Video Killed The Traditional Media Model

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One of my clients, Objekt Films, is developing new business models for companies who need to include video as part of their marketing campaigns. We can all see that the existing model is broken. Here's some of the thinking beyond Objekt's new product launches.

For most brands, whether big or small, taking the step into creating original video for marketing can be daunting. Everyone knows what they need to do but just getting started can be difficult.

Do you make the video in-house or engage with a proper video production company? If the former, you may have the equipment and some in-house skills but will you be able to deliver something good enough? If the latter, where do you start? So many production companies seem so big, scary and expensive. And most of the time you don’t know exactly what you need.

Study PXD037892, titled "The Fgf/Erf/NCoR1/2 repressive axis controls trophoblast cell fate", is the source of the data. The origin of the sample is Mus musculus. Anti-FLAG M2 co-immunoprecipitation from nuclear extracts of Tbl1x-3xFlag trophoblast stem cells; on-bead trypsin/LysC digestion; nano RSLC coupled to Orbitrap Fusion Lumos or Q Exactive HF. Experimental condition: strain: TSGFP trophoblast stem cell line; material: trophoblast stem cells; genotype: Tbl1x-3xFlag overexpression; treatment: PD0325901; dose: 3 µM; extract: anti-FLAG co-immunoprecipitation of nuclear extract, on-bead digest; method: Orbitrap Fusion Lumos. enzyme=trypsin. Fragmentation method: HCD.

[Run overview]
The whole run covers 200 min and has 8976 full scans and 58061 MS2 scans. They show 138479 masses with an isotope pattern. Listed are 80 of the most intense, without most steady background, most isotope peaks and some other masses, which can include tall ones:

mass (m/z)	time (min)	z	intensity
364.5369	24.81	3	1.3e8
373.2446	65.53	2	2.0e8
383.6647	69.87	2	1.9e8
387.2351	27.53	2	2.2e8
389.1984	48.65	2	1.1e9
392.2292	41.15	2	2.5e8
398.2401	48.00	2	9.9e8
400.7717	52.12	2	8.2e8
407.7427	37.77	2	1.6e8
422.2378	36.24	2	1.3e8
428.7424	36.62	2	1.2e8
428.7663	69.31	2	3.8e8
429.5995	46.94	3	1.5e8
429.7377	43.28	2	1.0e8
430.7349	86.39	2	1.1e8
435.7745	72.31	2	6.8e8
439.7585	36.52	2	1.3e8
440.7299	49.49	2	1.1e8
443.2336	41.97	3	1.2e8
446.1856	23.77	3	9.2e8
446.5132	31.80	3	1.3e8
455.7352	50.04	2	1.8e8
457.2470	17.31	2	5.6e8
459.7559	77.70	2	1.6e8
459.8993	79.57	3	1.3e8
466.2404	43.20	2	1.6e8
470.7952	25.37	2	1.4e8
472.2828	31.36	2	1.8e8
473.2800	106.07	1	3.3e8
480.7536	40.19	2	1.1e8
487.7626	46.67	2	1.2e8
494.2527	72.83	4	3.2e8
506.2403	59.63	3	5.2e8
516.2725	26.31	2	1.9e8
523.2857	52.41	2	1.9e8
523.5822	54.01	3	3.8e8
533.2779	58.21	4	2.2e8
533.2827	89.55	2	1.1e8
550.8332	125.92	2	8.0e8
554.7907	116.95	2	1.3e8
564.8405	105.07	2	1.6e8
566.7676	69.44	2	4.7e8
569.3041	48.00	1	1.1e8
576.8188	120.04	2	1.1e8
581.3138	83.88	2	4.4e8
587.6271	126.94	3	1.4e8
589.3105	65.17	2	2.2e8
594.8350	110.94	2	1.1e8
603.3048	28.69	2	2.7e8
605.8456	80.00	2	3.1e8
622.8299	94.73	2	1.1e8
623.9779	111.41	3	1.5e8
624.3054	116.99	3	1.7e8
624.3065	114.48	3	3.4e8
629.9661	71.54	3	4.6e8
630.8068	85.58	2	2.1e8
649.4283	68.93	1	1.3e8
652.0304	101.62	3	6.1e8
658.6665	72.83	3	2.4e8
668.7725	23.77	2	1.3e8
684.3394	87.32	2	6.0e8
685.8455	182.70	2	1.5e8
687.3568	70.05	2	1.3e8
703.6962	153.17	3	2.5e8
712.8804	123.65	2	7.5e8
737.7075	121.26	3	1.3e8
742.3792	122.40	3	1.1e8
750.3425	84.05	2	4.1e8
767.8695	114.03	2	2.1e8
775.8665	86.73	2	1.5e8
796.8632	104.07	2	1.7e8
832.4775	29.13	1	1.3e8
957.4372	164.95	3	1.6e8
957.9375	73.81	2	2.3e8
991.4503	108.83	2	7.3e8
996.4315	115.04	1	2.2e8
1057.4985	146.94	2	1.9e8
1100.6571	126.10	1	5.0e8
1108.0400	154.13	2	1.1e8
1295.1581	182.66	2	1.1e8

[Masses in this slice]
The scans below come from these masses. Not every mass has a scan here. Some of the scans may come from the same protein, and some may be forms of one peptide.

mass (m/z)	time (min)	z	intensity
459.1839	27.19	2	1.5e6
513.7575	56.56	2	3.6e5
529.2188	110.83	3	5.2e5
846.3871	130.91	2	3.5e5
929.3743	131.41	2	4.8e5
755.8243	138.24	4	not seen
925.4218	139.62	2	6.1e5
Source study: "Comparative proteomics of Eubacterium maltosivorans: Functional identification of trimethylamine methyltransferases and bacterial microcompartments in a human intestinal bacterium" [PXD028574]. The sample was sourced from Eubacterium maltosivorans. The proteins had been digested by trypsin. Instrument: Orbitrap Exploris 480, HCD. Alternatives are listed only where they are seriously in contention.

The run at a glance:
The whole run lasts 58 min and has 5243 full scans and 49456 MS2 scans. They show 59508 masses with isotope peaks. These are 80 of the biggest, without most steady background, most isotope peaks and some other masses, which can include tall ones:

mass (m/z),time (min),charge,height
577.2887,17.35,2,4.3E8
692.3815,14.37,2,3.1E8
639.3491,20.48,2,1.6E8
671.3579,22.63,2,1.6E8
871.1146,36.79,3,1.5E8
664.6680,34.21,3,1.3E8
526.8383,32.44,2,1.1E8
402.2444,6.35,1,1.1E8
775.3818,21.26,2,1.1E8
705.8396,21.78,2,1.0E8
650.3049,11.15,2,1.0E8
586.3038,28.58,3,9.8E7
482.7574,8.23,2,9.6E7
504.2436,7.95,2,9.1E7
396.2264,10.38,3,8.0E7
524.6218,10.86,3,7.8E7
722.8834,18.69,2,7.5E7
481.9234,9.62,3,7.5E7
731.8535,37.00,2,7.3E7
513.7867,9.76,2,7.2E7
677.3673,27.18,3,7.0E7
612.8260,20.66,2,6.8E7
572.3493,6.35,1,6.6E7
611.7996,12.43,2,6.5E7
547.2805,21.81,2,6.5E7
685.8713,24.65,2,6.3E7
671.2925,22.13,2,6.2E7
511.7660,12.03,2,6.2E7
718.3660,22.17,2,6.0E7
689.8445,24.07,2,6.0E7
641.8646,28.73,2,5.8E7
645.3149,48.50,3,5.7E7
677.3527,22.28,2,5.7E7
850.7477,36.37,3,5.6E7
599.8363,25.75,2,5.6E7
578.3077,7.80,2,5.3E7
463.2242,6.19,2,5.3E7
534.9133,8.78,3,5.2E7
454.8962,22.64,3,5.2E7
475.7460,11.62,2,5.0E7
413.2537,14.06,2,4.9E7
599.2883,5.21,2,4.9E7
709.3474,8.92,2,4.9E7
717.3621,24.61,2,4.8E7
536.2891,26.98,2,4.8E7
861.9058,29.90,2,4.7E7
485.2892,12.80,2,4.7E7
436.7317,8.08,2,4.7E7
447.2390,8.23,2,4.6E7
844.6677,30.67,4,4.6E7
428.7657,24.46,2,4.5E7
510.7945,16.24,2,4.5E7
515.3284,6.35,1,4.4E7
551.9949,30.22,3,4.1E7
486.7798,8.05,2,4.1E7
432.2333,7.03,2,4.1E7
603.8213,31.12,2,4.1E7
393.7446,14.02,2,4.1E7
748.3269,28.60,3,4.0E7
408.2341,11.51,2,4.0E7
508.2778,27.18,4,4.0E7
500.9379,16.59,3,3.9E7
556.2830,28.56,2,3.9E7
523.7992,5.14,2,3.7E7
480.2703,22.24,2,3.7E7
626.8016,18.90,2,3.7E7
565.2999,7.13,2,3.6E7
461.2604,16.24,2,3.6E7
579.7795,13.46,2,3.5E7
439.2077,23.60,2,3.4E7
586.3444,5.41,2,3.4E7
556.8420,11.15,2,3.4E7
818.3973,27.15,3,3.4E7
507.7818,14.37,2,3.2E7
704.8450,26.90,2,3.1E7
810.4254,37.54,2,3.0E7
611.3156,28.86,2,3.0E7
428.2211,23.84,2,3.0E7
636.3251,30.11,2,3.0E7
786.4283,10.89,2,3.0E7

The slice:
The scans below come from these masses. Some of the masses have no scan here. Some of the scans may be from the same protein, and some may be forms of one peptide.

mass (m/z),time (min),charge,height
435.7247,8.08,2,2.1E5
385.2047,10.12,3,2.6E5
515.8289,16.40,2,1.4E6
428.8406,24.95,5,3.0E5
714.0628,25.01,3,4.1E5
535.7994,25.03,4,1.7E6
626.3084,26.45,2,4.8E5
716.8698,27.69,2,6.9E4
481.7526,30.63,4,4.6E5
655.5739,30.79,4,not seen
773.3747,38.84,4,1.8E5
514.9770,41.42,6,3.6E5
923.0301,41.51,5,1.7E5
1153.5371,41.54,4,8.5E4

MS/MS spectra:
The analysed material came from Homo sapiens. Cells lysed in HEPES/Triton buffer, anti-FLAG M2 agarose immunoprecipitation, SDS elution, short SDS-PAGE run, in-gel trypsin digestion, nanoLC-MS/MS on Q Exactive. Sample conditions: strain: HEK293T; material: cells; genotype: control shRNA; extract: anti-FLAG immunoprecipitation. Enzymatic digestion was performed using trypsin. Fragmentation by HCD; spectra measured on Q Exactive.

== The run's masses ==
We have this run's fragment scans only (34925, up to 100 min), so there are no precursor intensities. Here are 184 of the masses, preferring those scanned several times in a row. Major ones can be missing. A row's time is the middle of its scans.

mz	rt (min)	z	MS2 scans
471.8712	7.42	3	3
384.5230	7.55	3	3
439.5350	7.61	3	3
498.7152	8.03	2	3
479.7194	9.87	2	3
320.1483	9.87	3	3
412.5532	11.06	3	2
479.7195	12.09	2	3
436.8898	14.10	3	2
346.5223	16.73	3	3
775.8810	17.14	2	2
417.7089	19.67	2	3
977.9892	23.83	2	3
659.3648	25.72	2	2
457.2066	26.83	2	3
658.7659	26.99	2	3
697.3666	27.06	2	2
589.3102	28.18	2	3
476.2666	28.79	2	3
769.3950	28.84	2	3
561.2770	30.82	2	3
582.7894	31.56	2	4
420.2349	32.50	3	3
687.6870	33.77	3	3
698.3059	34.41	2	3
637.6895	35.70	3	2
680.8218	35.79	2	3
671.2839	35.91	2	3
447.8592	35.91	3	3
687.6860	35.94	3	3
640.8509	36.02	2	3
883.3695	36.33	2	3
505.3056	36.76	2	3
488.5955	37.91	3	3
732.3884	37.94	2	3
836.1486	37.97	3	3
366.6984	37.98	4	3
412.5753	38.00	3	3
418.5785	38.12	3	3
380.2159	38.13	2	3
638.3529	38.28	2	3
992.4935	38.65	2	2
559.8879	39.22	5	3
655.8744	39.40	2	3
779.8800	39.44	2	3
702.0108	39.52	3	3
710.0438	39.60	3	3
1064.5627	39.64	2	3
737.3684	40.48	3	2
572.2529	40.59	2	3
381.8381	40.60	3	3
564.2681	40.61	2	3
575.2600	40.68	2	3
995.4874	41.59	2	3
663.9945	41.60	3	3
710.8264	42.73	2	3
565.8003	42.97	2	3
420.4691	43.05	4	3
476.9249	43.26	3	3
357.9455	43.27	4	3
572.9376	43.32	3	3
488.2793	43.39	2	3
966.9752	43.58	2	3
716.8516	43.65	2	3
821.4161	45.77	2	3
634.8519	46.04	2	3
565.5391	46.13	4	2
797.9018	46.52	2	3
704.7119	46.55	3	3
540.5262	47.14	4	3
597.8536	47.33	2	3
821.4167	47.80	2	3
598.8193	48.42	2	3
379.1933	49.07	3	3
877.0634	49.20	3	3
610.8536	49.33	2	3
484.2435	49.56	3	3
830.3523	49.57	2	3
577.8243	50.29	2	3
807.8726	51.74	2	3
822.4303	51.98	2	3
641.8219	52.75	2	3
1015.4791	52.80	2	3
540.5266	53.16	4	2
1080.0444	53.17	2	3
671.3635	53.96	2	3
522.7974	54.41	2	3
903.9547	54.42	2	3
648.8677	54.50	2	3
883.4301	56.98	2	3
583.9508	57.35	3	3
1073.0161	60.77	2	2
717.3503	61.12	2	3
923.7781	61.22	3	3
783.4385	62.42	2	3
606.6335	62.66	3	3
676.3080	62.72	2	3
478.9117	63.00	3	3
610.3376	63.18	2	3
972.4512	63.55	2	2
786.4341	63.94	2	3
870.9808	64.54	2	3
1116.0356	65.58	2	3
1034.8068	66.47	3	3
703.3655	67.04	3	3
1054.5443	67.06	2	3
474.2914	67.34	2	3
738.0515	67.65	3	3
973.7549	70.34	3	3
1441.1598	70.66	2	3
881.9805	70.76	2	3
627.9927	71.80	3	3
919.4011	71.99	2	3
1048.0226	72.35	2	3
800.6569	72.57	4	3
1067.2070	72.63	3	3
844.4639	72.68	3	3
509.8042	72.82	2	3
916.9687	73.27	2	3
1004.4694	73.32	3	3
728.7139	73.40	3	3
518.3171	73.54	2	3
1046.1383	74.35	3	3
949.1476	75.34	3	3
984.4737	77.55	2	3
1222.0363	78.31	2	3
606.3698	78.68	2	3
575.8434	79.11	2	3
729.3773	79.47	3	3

They push you towards big expensive shoots while all you actually need is lots of content and a plan to post it regularly. Even just finding out the cost can be difficult!

It’s obvious then that the existing model is broken. It’s built for a different time and no longer makes sense to the vast majority of modern businesses.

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The truth is that your business needs to be creating killer content to engage potential customers - especially via social platforms. The reality is that getting from this realisation to actually delivering quality content in the quantities needed, can be quite a journey. So it keeps getting put off and off and off… indefinitely.

At Objekt Films we had a similar challenge, but from the other point of view. Potential clients loved our work but when we got as far as quoting prices, they seemed to reach decision paralysis. It’s not that we’re expensive (we’re not) but more that the many options were confusing. They also wanted an ongoing relationship which had to work over a longer period of time than just a one-off shot. So we went back to the drawing board. How could we reinvent the production model for these modern times?